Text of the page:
Museum windows shine light on Naden’s past


Peter Mallett
Staff Writer

CFB Esquimalt’s Naval and Military Museum is offering a window into history – literally.

The glass panes of Naden building 29, the museum’s workshop, have been transformed into a pictorial gallery visible from the outside.

Island Graphics staff were contracted to print and install black and white historical images to eight exterior windows on Oct. 13.

“The photos can be enjoyed by visitors even after hours when the museum is closed to the public,” says Clare Sharpe, Museum Exhibit Designer. “When guides and museum interpreters are available to help show our visitors around, the photos will provide some key talking points and get visitors oriented to Naden and its significance.”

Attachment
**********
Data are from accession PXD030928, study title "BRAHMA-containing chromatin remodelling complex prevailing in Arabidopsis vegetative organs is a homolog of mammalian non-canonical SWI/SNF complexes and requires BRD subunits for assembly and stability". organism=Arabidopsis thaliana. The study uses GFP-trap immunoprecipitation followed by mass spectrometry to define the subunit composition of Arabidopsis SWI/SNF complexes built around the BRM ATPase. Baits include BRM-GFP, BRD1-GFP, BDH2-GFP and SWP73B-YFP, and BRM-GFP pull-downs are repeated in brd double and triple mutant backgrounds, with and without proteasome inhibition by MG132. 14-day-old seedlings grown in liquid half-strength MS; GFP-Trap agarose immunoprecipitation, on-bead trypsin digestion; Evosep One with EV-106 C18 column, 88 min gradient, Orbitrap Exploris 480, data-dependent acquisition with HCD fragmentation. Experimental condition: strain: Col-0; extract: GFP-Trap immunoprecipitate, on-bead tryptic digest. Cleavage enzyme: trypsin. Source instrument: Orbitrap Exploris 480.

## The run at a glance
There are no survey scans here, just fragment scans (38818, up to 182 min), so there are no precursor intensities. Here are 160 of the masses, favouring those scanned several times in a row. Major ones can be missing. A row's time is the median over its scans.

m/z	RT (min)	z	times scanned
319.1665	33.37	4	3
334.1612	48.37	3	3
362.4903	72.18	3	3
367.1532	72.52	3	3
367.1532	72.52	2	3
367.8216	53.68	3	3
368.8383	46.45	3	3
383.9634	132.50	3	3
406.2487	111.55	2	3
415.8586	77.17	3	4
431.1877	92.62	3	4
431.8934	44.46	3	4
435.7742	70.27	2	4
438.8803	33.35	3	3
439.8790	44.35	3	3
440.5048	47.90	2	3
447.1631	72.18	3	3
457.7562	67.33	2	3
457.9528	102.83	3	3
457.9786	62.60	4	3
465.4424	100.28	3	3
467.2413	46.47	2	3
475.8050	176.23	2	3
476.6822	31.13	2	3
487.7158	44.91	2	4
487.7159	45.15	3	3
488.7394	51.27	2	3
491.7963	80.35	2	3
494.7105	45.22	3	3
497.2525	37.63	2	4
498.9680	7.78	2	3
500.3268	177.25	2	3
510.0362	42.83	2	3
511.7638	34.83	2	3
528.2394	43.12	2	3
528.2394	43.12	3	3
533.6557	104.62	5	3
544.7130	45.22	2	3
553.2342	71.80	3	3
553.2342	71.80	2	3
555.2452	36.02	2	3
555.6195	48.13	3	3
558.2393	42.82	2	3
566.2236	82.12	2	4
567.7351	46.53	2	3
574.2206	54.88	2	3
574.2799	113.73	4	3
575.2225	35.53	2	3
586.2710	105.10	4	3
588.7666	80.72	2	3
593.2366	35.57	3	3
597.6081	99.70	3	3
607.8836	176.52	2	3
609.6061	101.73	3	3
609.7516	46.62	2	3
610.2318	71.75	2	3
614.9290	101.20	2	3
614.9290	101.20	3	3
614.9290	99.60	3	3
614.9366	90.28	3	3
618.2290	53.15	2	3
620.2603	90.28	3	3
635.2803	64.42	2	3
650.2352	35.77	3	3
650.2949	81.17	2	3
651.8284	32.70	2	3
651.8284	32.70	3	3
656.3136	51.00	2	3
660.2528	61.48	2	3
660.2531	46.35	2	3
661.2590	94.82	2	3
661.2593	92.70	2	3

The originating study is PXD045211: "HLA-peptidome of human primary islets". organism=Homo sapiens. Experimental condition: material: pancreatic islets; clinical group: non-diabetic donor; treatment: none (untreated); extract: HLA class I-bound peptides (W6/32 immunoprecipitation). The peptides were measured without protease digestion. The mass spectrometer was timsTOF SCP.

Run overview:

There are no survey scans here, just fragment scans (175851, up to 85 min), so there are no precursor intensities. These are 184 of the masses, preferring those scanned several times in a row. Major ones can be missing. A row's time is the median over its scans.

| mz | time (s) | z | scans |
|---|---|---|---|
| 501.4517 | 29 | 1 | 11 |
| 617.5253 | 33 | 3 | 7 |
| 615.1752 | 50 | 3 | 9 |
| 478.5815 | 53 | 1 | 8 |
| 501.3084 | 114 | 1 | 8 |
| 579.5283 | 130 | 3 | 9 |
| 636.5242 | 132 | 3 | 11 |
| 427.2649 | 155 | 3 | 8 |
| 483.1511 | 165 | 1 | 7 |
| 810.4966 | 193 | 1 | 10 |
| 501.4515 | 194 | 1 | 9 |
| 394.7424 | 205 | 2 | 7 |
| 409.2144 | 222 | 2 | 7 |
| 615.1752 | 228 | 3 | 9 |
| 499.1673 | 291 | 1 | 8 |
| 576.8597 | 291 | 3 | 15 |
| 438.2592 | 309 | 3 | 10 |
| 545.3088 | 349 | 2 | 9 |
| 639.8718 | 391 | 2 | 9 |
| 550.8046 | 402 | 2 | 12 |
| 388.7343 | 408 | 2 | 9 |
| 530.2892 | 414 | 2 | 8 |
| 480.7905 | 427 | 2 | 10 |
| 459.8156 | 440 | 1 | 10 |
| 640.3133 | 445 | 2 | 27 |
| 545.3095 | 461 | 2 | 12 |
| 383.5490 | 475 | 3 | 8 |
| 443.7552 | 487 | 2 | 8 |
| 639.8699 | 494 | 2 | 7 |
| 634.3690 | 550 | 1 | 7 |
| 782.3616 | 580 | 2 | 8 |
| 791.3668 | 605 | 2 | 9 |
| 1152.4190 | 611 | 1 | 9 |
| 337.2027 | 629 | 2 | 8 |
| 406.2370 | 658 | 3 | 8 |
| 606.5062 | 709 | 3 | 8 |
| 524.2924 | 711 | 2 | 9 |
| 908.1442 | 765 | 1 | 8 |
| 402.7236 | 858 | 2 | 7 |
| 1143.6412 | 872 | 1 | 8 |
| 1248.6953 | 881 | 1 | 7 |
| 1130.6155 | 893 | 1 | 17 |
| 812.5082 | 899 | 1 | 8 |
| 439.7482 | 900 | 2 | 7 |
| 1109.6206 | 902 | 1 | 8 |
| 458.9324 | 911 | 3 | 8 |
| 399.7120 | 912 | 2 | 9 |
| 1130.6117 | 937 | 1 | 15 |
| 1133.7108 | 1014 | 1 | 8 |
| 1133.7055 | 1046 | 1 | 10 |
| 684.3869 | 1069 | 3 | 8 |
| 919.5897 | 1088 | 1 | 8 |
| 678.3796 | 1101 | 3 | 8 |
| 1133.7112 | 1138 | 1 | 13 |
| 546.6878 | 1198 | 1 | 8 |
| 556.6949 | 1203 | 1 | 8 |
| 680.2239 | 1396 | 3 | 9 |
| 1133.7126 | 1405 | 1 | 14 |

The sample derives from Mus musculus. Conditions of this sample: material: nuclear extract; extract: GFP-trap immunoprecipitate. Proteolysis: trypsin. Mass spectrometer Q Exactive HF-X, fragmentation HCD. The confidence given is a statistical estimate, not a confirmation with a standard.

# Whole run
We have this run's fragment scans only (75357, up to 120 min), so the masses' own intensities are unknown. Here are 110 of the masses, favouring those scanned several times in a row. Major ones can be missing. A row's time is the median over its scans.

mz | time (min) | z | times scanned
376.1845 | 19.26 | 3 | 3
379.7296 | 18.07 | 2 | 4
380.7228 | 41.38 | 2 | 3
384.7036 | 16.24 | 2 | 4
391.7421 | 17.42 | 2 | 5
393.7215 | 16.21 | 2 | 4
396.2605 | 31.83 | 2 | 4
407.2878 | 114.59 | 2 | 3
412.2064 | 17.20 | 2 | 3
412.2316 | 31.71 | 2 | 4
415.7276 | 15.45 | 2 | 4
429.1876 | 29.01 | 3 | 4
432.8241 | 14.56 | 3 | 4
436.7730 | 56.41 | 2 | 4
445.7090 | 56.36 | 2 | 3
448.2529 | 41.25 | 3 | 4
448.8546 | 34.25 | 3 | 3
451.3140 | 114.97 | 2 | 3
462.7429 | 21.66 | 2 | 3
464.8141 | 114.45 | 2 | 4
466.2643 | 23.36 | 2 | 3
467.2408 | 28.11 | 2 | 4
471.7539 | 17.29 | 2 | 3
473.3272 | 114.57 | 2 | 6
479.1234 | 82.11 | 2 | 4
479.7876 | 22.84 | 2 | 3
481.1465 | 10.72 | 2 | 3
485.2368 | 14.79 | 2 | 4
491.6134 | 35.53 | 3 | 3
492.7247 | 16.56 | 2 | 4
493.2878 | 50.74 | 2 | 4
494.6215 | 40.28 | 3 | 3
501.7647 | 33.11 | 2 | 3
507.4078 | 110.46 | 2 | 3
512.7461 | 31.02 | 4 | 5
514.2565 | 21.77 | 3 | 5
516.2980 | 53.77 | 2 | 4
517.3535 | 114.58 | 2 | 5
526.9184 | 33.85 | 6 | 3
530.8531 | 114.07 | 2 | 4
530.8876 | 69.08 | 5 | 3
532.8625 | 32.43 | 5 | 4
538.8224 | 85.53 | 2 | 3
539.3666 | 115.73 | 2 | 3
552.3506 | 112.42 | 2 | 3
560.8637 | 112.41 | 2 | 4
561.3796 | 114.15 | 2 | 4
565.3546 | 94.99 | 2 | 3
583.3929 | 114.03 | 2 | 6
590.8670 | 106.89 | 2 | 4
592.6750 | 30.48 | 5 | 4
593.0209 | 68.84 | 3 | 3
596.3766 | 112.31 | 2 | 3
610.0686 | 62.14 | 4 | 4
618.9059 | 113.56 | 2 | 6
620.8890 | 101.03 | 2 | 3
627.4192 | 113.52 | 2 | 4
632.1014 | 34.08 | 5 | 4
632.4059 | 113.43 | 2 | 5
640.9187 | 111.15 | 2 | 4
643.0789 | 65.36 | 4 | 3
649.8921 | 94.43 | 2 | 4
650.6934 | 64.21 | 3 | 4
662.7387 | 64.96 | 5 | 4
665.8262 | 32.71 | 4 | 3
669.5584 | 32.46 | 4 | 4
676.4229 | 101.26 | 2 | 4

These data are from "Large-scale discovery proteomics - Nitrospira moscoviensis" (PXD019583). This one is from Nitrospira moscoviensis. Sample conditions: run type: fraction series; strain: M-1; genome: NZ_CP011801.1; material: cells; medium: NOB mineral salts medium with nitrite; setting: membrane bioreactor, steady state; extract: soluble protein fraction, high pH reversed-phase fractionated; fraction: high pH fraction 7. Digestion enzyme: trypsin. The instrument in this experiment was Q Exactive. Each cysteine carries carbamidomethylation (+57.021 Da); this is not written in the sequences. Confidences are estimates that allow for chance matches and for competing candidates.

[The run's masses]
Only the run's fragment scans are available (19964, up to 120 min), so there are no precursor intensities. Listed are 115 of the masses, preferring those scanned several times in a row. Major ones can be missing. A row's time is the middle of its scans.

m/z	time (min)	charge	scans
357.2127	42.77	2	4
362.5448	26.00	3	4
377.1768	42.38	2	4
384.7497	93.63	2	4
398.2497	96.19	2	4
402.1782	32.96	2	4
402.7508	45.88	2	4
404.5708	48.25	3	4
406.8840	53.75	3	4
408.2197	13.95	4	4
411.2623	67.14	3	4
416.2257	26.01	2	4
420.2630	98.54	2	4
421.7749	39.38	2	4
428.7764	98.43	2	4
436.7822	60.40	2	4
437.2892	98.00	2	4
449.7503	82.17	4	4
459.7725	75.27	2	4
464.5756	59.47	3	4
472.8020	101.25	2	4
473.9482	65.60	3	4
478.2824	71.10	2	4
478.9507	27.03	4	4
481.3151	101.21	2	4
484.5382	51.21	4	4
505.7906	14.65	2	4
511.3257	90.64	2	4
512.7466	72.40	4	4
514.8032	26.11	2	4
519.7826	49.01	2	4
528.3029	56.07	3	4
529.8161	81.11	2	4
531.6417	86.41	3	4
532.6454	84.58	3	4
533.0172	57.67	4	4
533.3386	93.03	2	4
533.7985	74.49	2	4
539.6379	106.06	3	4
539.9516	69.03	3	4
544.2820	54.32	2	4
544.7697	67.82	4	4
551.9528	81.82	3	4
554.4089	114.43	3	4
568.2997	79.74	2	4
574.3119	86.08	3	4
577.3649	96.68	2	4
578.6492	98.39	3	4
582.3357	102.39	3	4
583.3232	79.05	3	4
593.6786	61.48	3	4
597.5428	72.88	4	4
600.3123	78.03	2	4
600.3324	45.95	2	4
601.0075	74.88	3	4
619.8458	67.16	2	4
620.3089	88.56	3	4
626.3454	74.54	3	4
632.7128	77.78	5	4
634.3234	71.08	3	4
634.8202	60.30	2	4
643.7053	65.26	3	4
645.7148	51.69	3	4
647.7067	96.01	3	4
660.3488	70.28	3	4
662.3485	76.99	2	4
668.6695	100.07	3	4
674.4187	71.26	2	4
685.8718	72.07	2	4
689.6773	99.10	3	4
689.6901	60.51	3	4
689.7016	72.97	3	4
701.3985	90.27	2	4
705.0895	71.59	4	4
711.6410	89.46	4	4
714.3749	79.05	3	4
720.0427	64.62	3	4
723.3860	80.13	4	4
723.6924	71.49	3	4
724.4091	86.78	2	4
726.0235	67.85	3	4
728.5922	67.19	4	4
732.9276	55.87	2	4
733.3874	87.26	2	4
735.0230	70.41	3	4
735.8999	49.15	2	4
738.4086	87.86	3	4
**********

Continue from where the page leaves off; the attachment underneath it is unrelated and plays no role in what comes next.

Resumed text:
Sharpe selected the photos from thousands of pictures in the museum’s collection.


One photo, taken from a nearby rooftop, features the joyous moment of hundreds of sailors tipping their caps during the Change of Command Ceremony for Captain Ian Agnew.

Another image is undated and features young cadets from the Royal Naval College of Canada on the bowsprit of the Dominion Government survey ship Naden. The college was moved to Esquimalt following the Halifax Explosion in December 1917, and the schooner Naden was built in 1913 and was loaned to the Royal Canadian Navy in 1918.   

Sharpe says the images selected will give museum visitors a better sense of the buildings at Museum Square and their roles and connection to the Naden community over the years.

For more information about the CFB Esquimalt Naval and Military museum and the historical legacy of CFB Esquimalt visit their website:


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